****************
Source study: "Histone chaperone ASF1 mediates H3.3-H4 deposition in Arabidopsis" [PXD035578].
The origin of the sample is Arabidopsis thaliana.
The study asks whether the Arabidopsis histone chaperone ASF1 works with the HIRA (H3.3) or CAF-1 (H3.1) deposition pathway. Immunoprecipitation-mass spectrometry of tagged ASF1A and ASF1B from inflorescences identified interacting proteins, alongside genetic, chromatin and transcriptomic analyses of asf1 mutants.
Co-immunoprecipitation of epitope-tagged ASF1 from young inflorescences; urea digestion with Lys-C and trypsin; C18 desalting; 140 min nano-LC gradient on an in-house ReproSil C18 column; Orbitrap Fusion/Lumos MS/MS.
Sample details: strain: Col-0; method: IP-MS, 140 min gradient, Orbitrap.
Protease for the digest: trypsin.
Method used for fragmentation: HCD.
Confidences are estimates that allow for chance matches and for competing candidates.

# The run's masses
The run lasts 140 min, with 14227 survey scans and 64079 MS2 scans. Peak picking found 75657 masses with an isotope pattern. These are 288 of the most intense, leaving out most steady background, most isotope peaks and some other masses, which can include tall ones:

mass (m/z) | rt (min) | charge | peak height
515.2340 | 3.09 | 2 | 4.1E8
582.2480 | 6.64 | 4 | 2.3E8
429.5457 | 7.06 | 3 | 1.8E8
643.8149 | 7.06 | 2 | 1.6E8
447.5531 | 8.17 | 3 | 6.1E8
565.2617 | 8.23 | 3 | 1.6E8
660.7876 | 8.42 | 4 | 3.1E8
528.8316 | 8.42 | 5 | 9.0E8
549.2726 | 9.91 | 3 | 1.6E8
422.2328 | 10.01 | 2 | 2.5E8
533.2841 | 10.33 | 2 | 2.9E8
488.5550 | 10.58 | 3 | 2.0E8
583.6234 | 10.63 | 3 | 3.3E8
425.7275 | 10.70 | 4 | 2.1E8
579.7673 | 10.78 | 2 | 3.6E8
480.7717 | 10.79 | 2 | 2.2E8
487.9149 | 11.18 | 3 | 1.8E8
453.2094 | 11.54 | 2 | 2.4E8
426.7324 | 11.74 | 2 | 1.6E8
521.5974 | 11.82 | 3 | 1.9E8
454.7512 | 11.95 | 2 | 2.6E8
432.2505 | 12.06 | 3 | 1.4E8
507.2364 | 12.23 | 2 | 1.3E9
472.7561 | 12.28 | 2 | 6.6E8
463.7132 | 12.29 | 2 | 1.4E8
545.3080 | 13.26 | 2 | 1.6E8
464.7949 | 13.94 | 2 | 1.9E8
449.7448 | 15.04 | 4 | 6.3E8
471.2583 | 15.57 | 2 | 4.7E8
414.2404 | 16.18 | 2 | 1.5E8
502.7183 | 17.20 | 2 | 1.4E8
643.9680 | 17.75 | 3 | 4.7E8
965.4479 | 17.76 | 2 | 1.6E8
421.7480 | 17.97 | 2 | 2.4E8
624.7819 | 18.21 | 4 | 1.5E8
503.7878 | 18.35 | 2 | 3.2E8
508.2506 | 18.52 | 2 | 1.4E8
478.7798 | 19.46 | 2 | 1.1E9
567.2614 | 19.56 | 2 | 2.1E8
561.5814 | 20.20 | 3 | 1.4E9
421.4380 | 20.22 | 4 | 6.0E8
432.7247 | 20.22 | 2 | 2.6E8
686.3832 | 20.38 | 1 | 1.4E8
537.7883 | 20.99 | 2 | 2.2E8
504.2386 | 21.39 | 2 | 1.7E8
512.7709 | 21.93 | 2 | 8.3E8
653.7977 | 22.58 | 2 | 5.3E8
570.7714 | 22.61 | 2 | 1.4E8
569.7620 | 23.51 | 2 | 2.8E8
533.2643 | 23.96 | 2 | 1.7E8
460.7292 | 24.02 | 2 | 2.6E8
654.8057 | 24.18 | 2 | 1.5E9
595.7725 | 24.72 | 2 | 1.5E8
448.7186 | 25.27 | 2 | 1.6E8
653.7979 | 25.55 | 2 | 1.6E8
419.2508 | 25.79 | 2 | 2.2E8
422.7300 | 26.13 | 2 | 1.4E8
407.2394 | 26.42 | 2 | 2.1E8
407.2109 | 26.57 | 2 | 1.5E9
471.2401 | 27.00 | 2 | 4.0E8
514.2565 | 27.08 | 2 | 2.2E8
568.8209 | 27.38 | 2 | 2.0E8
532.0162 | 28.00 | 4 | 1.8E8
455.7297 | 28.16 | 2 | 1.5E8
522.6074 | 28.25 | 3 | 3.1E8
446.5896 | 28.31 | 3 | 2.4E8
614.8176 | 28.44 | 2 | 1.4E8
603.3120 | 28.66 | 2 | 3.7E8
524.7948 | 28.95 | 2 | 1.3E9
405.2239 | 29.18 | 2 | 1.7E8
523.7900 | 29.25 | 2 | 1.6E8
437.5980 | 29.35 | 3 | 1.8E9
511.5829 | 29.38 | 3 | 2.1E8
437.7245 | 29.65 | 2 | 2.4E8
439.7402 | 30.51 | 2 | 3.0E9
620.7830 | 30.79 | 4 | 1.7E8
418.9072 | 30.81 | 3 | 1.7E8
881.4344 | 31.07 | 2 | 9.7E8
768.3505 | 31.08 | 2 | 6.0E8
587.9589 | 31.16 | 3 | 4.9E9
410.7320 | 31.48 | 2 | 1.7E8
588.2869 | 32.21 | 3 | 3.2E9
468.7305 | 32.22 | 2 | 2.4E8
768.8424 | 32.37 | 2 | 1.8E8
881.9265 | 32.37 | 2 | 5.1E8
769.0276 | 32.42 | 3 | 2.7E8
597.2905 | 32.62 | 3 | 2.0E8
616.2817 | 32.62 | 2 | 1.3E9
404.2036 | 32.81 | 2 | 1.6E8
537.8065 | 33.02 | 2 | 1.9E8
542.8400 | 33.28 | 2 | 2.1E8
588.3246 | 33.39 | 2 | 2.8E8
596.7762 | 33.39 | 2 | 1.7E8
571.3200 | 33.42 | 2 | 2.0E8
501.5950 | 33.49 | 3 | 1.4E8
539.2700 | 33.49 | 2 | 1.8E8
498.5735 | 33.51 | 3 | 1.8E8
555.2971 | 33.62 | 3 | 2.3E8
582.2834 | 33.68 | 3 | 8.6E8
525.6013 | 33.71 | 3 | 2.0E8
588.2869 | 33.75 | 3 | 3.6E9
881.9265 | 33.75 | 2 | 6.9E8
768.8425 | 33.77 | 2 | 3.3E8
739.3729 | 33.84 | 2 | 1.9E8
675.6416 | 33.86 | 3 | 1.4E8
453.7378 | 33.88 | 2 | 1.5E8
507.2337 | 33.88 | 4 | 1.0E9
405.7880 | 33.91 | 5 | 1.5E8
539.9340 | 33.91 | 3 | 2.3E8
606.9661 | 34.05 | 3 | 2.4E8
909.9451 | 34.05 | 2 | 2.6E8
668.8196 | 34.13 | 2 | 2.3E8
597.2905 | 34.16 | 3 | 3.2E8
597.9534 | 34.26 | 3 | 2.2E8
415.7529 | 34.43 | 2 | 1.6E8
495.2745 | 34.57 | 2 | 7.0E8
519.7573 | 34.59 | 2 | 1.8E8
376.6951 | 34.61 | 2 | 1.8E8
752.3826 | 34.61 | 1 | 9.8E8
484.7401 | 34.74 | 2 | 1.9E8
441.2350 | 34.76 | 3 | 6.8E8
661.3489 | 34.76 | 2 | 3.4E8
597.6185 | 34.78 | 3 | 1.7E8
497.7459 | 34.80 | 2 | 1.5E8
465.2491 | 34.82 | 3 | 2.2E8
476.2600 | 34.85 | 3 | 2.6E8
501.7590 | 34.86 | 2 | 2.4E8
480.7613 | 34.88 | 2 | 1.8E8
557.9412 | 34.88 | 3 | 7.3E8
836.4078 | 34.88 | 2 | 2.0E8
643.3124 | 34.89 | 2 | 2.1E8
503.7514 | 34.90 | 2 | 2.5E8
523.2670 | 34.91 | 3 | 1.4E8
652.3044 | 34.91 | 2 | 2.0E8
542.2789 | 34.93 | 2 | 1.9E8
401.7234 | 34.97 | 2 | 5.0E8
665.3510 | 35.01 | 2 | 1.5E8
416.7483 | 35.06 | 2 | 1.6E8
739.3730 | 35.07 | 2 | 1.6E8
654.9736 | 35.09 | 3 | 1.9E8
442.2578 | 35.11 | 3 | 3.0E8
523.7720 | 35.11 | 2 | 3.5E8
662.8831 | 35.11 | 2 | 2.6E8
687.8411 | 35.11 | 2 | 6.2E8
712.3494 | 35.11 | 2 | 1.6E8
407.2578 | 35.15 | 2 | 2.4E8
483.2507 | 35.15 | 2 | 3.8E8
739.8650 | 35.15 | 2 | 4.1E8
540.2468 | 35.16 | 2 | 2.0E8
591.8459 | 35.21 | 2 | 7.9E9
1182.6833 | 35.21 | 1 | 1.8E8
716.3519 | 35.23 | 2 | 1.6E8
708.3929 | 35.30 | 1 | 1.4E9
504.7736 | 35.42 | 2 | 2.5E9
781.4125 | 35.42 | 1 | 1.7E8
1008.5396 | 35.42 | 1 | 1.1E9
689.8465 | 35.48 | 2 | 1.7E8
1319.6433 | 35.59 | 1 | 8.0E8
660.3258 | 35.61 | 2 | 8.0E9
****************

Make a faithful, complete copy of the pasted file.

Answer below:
Source study: "Histone chaperone ASF1 mediates H3.3-H4 deposition in Arabidopsis" [PXD035578].
The origin of the sample is Arabidopsis thaliana.
The study asks whether the Arabidopsis histone chaperone ASF1 works with the HIRA (H3.3) or CAF-1 (H3.1) deposition pathway. Immunoprecipitation-mass spectrometry of tagged ASF1A and ASF1B from inflorescences identified interacting proteins, alongside genetic, chromatin and transcriptomic analyses of asf1 mutants.
Co-immunoprecipitation of epitope-tagged ASF1 from young inflorescences; urea digestion with Lys-C and trypsin; C18 desalting; 140 min nano-LC gradient on an in-house ReproSil C18 column; Orbitrap Fusion/Lumos MS/MS.
Sample details: strain: Col-0; method: IP-MS, 140 min gradient, Orbitrap.
Protease for the digest: trypsin.
Method used for fragmentation: HCD.
Confidences are estimates that allow for chance matches and for competing candidates.

# The run's masses
The run lasts 140 min, with 14227 survey scans and 64079 MS2 scans. Peak picking found 75657 masses with an isotope pattern. These are 288 of the most intense, leaving out most steady background, most isotope peaks and some other masses, which can include tall ones:

mass (m/z) | rt (min) | charge | peak height
515.2340 | 3.09 | 2 | 4.1E8
582.2480 | 6.64 | 4 | 2.3E8
429.5457 | 7.06 | 3 | 1.8E8
643.8149 | 7.06 | 2 | 1.6E8
447.5531 | 8.17 | 3 | 6.1E8
565.2617 | 8.23 | 3 | 1.6E8
660.7876 | 8.42 | 4 | 3.1E8
528.8316 | 8.42 | 5 | 9.0E8
549.2726 | 9.91 | 3 | 1.6E8
422.2328 | 10.01 | 2 | 2.5E8
533.2841 | 10.33 | 2 | 2.9E8
488.5550 | 10.58 | 3 | 2.0E8
583.6234 | 10.63 | 3 | 3.3E8
425.7275 | 10.70 | 4 | 2.1E8
579.7673 | 10.78 | 2 | 3.6E8
480.7717 | 10.79 | 2 | 2.2E8
487.9149 | 11.18 | 3 | 1.8E8
453.2094 | 11.54 | 2 | 2.4E8
426.7324 | 11.74 | 2 | 1.6E8
521.5974 | 11.82 | 3 | 1.9E8
454.7512 | 11.95 | 2 | 2.6E8
432.2505 | 12.06 | 3 | 1.4E8
507.2364 | 12.23 | 2 | 1.3E9
472.7561 | 12.28 | 2 | 6.6E8
463.7132 | 12.29 | 2 | 1.4E8
545.3080 | 13.26 | 2 | 1.6E8
464.7949 | 13.94 | 2 | 1.9E8
449.7448 | 15.04 | 4 | 6.3E8
471.2583 | 15.57 | 2 | 4.7E8
414.2404 | 16.18 | 2 | 1.5E8
502.7183 | 17.20 | 2 | 1.4E8
643.9680 | 17.75 | 3 | 4.7E8
965.4479 | 17.76 | 2 | 1.6E8
421.7480 | 17.97 | 2 | 2.4E8
624.7819 | 18.21 | 4 | 1.5E8
503.7878 | 18.35 | 2 | 3.2E8
508.2506 | 18.52 | 2 | 1.4E8
478.7798 | 19.46 | 2 | 1.1E9
567.2614 | 19.56 | 2 | 2.1E8
561.5814 | 20.20 | 3 | 1.4E9
421.4380 | 20.22 | 4 | 6.0E8
432.7247 | 20.22 | 2 | 2.6E8
686.3832 | 20.38 | 1 | 1.4E8
537.7883 | 20.99 | 2 | 2.2E8
504.2386 | 21.39 | 2 | 1.7E8
512.7709 | 21.93 | 2 | 8.3E8
653.7977 | 22.58 | 2 | 5.3E8
570.7714 | 22.61 | 2 | 1.4E8
569.7620 | 23.51 | 2 | 2.8E8
533.2643 | 23.96 | 2 | 1.7E8
460.7292 | 24.02 | 2 | 2.6E8
654.8057 | 24.18 | 2 | 1.5E9
595.7725 | 24.72 | 2 | 1.5E8
448.7186 | 25.27 | 2 | 1.6E8
653.7979 | 25.55 | 2 | 1.6E8
419.2508 | 25.79 | 2 | 2.2E8
422.7300 | 26.13 | 2 | 1.4E8
407.2394 | 26.42 | 2 | 2.1E8
407.2109 | 26.57 | 2 | 1.5E9
471.2401 | 27.00 | 2 | 4.0E8
514.2565 | 27.08 | 2 | 2.2E8
568.8209 | 27.38 | 2 | 2.0E8
532.0162 | 28.00 | 4 | 1.8E8
455.7297 | 28.16 | 2 | 1.5E8
522.6074 | 28.25 | 3 | 3.1E8
446.5896 | 28.31 | 3 | 2.4E8
614.8176 | 28.44 | 2 | 1.4E8
603.3120 | 28.66 | 2 | 3.7E8
524.7948 | 28.95 | 2 | 1.3E9
405.2239 | 29.18 | 2 | 1.7E8
523.7900 | 29.25 | 2 | 1.6E8
437.5980 | 29.35 | 3 | 1.8E9
511.5829 | 29.38 | 3 | 2.1E8
437.7245 | 29.65 | 2 | 2.4E8
439.7402 | 30.51 | 2 | 3.0E9
620.7830 | 30.79 | 4 | 1.7E8
418.9072 | 30.81 | 3 | 1.7E8
881.4344 | 31.07 | 2 | 9.7E8
768.3505 | 31.08 | 2 | 6.0E8
587.9589 | 31.16 | 3 | 4.9E9
410.7320 | 31.48 | 2 | 1.7E8
588.2869 | 32.21 | 3 | 3.2E9
468.7305 | 32.22 | 2 | 2.4E8
768.8424 | 32.37 | 2 | 1.8E8
881.9265 | 32.37 | 2 | 5.1E8
769.0276 | 32.42 | 3 | 2.7E8
597.2905 | 32.62 | 3 | 2.0E8
616.2817 | 32.62 | 2 | 1.3E9
404.2036 | 32.81 | 2 | 1.6E8
537.8065 | 33.02 | 2 | 1.9E8
542.8400 | 33.28 | 2 | 2.1E8
588.3246 | 33.39 | 2 | 2.8E8
596.7762 | 33.39 | 2 | 1.7E8
571.3200 | 33.42 | 2 | 2.0E8
501.5950 | 33.49 | 3 | 1.4E8
539.2700 | 33.49 | 2 | 1.8E8
498.5735 | 33.51 | 3 | 1.8E8
555.2971 | 33.62 | 3 | 2.3E8
582.2834 | 33.68 | 3 | 8.6E8
525.6013 | 33.71 | 3 | 2.0E8
588.2869 | 33.75 | 3 | 3.6E9
881.9265 | 33.75 | 2 | 6.9E8
768.8425 | 33.77 | 2 | 3.3E8
739.3729 | 33.84 | 2 | 1.9E8
675.6416 | 33.86 | 3 | 1.4E8
453.7378 | 33.88 | 2 | 1.5E8
507.2337 | 33.88 | 4 | 1.0E9
405.7880 | 33.91 | 5 | 1.5E8
539.9340 | 33.91 | 3 | 2.3E8
606.9661 | 34.05 | 3 | 2.4E8
909.9451 | 34.05 | 2 | 2.6E8
668.8196 | 34.13 | 2 | 2.3E8
597.2905 | 34.16 | 3 | 3.2E8
597.9534 | 34.26 | 3 | 2.2E8
415.7529 | 34.43 | 2 | 1.6E8
495.2745 | 34.57 | 2 | 7.0E8
519.7573 | 34.59 | 2 | 1.8E8
376.6951 | 34.61 | 2 | 1.8E8
752.3826 | 34.61 | 1 | 9.8E8
484.7401 | 34.74 | 2 | 1.9E8
441.2350 | 34.76 | 3 | 6.8E8
661.3489 | 34.76 | 2 | 3.4E8
597.6185 | 34.78 | 3 | 1.7E8
497.7459 | 34.80 | 2 | 1.5E8
465.2491 | 34.82 | 3 | 2.2E8
476.2600 | 34.85 | 3 | 2.6E8
501.7590 | 34.86 | 2 | 2.4E8
480.7613 | 34.88 | 2 | 1.8E8
557.9412 | 34.88 | 3 | 7.3E8
836.4078 | 34.88 | 2 | 2.0E8
643.3124 | 34.89 | 2 | 2.1E8
503.7514 | 34.90 | 2 | 2.5E8
523.2670 | 34.91 | 3 | 1.4E8
652.3044 | 34.91 | 2 | 2.0E8
542.2789 | 34.93 | 2 | 1.9E8
401.7234 | 34.97 | 2 | 5.0E8
665.3510 | 35.01 | 2 | 1.5E8
416.7483 | 35.06 | 2 | 1.6E8
739.3730 | 35.07 | 2 | 1.6E8
654.9736 | 35.09 | 3 | 1.9E8
442.2578 | 35.11 | 3 | 3.0E8
523.7720 | 35.11 | 2 | 3.5E8
662.8831 | 35.11 | 2 | 2.6E8
687.8411 | 35.11 | 2 | 6.2E8
712.3494 | 35.11 | 2 | 1.6E8
407.2578 | 35.15 | 2 | 2.4E8
483.2507 | 35.15 | 2 | 3.8E8
739.8650 | 35.15 | 2 | 4.1E8
540.2468 | 35.16 | 2 | 2.0E8
591.8459 | 35.21 | 2 | 7.9E9
1182.6833 | 35.21 | 1 | 1.8E8
716.3519 | 35.23 | 2 | 1.6E8
708.3929 | 35.30 | 1 | 1.4E9
504.7736 | 35.42 | 2 | 2.5E9
781.4125 | 35.42 | 1 | 1.7E8
1008.5396 | 35.42 | 1 | 1.1E9
689.8465 | 35.48 | 2 | 1.7E8
1319.6433 | 35.59 | 1 | 8.0E8
660.3258 | 35.61 | 2 | 8.0E9